Gnomeo and Juliet
Details: (PG), 84 mins, In Cinemas 17 February 2011, United States, English
Synopsis: Garden gnomes Gnomeo (James McAvoy) and Juliet (Emily Blunt) have as many obstacles to overcome as their quasi namesakes when they are caught up in a feud between neighbours. But with plastic pink flamingos and lawnmower races in the mix, can this young couple find lasting happiness?
A cute but charmless rendition.
Everything about this digitally animated movie seems seen-before. When the best features for children quote, steal, borrow and mangle other movies, it’s done in a spirit of lively fun, like the filmmakers have broken into an attic of movie ideas. Like kids playing dress up, the filmmakers try on all sorts of silliness until it’s served its purpose and move on; they have to because the better entries begin with a good solid yarn. The Toy Story franchise had terrific characters and a great situation and combined it with that wonderful air of ‘anything can happen,’ a truly childlike sense of constant invention.
Gnomeo and Juliet seems like its emerged from a boardroom action plan, where the players sat down and precisely worked out the parts that would ultimately constitute an ‘entertainment machine’. I imagine it went something like this: Do we have the songs? Check – Old Elton John and Bernie Taupin tunes like ‘Your Song,’ ‘Crocodile Rock’ and ‘Saturday Night’s All Right for Fighting’; Do we have a classic/mythic yarn to parody? Check – Romeo and Juliet; And do we have a non-threatening, preferably, domestic setting with characters that are kid-like? Check – garden gnomes. They’re cute, short, have big heads, tubby little bellies and adults are always dressing them in embarrassing ways… We’ll make them the heroes. The kids will understand.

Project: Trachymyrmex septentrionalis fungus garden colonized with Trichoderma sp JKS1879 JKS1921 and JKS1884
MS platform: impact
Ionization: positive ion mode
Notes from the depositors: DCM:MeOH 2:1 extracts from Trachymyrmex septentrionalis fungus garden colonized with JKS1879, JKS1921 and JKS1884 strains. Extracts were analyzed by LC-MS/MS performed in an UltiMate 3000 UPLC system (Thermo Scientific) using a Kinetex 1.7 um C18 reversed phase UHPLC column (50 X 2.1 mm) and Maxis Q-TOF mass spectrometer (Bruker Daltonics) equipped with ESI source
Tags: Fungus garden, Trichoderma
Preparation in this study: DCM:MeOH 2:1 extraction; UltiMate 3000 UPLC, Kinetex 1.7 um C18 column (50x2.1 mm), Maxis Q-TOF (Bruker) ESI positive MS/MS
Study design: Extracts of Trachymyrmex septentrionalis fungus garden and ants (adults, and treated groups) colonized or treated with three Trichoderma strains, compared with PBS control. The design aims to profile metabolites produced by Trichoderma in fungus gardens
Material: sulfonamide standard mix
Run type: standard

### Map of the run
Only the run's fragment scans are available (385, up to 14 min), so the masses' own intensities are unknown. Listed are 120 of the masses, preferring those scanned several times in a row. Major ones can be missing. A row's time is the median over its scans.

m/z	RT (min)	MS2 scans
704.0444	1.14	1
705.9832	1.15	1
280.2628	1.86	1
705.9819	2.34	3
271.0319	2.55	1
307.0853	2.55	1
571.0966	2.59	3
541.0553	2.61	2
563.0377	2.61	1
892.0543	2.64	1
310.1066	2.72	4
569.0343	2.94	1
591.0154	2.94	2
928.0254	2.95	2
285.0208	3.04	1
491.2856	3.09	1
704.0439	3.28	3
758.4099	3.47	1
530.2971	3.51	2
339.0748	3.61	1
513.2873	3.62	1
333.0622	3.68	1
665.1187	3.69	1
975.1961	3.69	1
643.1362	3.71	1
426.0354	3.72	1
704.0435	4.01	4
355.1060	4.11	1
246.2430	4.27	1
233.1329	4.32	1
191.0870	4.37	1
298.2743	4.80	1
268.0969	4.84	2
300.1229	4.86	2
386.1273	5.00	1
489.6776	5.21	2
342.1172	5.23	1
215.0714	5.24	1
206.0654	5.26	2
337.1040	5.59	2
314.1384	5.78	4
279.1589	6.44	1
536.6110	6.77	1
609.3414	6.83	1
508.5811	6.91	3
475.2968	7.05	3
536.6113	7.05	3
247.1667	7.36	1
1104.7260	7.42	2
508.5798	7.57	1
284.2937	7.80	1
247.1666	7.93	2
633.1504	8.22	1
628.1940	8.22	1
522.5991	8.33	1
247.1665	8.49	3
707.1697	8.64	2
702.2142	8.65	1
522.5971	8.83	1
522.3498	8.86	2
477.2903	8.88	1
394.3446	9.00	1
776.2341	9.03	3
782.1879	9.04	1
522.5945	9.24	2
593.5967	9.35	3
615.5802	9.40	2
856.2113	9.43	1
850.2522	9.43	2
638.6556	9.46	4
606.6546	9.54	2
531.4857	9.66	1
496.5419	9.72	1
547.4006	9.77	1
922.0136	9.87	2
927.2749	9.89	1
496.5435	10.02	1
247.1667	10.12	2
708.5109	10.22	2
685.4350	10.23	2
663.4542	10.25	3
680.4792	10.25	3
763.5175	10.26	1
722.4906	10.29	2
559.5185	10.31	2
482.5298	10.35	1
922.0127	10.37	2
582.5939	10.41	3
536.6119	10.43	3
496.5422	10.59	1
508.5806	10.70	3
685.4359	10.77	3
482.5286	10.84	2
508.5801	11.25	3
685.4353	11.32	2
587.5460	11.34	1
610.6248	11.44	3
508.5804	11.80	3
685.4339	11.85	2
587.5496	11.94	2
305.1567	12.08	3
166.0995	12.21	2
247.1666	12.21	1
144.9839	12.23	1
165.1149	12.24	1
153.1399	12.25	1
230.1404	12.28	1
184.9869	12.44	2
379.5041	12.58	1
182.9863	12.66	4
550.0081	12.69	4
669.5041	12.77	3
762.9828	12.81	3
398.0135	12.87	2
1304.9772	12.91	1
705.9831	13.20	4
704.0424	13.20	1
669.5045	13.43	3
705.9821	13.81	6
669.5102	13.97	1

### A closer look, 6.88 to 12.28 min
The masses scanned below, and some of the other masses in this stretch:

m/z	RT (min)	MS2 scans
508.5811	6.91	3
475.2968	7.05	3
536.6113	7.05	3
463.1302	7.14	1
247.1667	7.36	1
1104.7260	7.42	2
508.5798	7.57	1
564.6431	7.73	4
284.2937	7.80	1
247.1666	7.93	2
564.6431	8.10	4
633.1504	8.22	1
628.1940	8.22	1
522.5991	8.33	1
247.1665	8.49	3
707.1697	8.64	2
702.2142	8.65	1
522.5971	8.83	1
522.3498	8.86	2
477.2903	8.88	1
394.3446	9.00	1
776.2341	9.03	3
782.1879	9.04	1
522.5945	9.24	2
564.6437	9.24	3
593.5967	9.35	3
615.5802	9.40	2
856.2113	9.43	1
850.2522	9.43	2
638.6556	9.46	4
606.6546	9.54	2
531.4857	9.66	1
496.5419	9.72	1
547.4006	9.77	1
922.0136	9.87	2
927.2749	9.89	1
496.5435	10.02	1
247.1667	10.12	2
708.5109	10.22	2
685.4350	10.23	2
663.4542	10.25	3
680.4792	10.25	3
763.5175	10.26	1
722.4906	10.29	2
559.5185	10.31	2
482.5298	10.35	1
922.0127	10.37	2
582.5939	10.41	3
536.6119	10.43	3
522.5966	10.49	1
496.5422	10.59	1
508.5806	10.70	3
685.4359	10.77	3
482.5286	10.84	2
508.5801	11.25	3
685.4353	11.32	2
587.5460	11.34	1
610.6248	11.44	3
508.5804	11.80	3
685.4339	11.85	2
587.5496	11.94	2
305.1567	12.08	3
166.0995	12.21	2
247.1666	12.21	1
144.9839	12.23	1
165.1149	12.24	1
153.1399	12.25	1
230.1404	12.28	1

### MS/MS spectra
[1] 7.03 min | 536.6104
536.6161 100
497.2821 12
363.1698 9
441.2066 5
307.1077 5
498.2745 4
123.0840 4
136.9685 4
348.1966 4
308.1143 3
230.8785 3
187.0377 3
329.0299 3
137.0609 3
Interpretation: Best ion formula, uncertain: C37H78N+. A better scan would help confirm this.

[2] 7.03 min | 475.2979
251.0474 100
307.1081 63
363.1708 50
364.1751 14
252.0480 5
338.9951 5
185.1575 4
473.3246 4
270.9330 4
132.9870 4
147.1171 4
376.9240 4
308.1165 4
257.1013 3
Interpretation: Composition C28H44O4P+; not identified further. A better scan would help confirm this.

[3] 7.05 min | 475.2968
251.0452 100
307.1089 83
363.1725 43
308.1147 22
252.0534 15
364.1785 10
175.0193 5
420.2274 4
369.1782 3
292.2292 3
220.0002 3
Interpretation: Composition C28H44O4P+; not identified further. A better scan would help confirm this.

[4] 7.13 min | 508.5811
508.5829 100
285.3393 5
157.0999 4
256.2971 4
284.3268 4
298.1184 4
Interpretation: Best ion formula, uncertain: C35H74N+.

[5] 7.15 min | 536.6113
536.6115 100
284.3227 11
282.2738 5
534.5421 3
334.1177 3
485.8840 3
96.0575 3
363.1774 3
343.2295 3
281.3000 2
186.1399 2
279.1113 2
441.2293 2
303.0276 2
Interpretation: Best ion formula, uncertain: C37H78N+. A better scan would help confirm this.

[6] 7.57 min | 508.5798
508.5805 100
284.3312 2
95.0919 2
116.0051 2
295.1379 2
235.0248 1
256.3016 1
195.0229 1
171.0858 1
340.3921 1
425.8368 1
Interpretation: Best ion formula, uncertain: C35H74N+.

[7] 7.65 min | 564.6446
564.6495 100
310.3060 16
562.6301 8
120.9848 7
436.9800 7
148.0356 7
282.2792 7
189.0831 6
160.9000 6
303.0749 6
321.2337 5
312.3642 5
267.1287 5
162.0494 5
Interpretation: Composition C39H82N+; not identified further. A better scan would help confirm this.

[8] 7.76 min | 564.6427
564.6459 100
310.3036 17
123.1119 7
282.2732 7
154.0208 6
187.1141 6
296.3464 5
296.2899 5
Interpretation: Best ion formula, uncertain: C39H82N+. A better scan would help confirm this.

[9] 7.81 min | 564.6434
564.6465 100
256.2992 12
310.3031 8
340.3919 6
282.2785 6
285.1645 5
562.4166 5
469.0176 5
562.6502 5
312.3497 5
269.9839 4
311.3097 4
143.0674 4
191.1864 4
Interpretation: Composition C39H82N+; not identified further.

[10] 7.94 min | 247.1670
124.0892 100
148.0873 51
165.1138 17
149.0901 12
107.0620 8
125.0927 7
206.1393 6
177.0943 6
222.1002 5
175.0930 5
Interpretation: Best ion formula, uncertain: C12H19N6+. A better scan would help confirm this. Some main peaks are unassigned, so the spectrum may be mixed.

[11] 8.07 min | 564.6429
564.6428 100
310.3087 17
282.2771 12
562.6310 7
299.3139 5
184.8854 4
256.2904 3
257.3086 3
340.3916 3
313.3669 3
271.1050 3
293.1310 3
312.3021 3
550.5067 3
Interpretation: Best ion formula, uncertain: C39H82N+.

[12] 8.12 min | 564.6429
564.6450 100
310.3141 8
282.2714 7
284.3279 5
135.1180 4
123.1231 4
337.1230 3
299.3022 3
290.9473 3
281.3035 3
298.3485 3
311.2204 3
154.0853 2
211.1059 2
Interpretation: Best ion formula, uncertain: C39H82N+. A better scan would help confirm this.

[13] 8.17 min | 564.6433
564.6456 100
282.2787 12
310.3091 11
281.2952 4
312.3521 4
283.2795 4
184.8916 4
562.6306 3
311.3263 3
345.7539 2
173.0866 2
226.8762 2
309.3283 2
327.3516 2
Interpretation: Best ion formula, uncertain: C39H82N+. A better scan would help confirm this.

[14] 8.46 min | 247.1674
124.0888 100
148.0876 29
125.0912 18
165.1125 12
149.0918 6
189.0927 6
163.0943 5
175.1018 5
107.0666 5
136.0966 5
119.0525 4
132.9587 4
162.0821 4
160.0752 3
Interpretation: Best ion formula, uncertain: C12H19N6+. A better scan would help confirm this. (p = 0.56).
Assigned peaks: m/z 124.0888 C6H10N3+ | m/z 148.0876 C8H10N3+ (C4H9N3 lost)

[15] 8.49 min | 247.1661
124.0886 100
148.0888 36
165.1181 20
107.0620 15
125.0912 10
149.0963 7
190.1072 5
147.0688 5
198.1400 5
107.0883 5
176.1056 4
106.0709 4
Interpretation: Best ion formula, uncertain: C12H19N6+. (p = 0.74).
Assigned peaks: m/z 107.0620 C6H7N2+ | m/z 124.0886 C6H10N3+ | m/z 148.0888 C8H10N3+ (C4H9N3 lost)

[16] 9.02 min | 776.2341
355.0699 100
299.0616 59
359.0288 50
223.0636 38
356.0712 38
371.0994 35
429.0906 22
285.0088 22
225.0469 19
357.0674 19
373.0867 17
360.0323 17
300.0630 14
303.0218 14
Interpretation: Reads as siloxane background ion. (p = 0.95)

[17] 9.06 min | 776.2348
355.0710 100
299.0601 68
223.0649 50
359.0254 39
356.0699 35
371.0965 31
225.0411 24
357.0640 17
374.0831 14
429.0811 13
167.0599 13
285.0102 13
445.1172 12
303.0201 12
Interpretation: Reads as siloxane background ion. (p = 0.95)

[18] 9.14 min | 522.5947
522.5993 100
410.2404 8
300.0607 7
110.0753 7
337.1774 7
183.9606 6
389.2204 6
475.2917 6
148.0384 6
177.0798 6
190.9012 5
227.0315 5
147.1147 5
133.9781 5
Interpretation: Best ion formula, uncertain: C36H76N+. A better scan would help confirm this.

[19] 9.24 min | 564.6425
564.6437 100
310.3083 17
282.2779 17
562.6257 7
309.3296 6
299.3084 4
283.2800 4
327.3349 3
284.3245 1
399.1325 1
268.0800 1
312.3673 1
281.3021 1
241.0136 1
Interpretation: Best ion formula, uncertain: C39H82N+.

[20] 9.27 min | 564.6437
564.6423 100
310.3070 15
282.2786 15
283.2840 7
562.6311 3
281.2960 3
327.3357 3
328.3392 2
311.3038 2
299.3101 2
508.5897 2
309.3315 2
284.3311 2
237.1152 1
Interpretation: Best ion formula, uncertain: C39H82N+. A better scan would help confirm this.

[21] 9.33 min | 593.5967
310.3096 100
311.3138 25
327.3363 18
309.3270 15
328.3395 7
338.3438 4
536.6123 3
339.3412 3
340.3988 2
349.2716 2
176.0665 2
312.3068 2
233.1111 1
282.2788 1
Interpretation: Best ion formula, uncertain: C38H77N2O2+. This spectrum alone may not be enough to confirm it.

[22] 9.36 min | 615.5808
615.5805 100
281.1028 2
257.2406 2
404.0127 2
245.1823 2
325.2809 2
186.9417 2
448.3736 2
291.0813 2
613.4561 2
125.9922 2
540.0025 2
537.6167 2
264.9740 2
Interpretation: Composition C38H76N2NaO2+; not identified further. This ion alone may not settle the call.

Set in an English lower middle class neighbourhood, Shakespeare’s plot is reduced to a war between two families of garden gnomes – the Reds, that’s Juliet’s crowd, and the Blues, Gnomeo’s – who share a fence and a taste for mischief. Since they’re garden gnomes their weapons of choice are shed-tools, paint, retractable hoses, etc. Mowers feature prominently; here, they’re like race cars, with the gnomes competing in drags in neighbourhood back alleys. Sound fun? Unfortunately, the animators and director Kelly Asbury (Shrek 2) don’t give these beats in the story much comedy, or thrilling action.
There’s nothing worse than a comedian who isn’t funny, unless it’s a kid’s movie with a charm bypass. A big part of the problem is the screenplay. There are half a dozen writers credited and I suspect it’s because the story problems that come with adapting a tragic love story about sex and violence into an anodyne kids’ gag-fest are enormous. Case in point: Once the initial attraction between the two leads becomes established there’s not a lot for them to actually do. So, the movie gets caught up in sub-plots to disguise the fact that the only thing two gnomic love birds can do is hold hands (and play dress up in an intrusive mock MTV clip to Elton John’s risible 'Don’t Go Breaking My Heart').
The voicing is okay; Emily Blunt is the best as a mouthy Juliet, but James McAvoy can’t do much with the romantic lead, since his part consists of bold boasts, and sullen defiance.
At least the filmmakers had the wit to satirise their own problems; in one scene Gnomeo has a quick chat with Shakespeare (Patrick Stewart as his most jolly camp) about what the narrative may have in store for him, and Juliet. “That’s a terrible ending,” complains Gnomeo, after hearing the news they’re both supposed to end up, well, dead. Rest assured the ending here is very 21st century: cheap, predictable, and witless.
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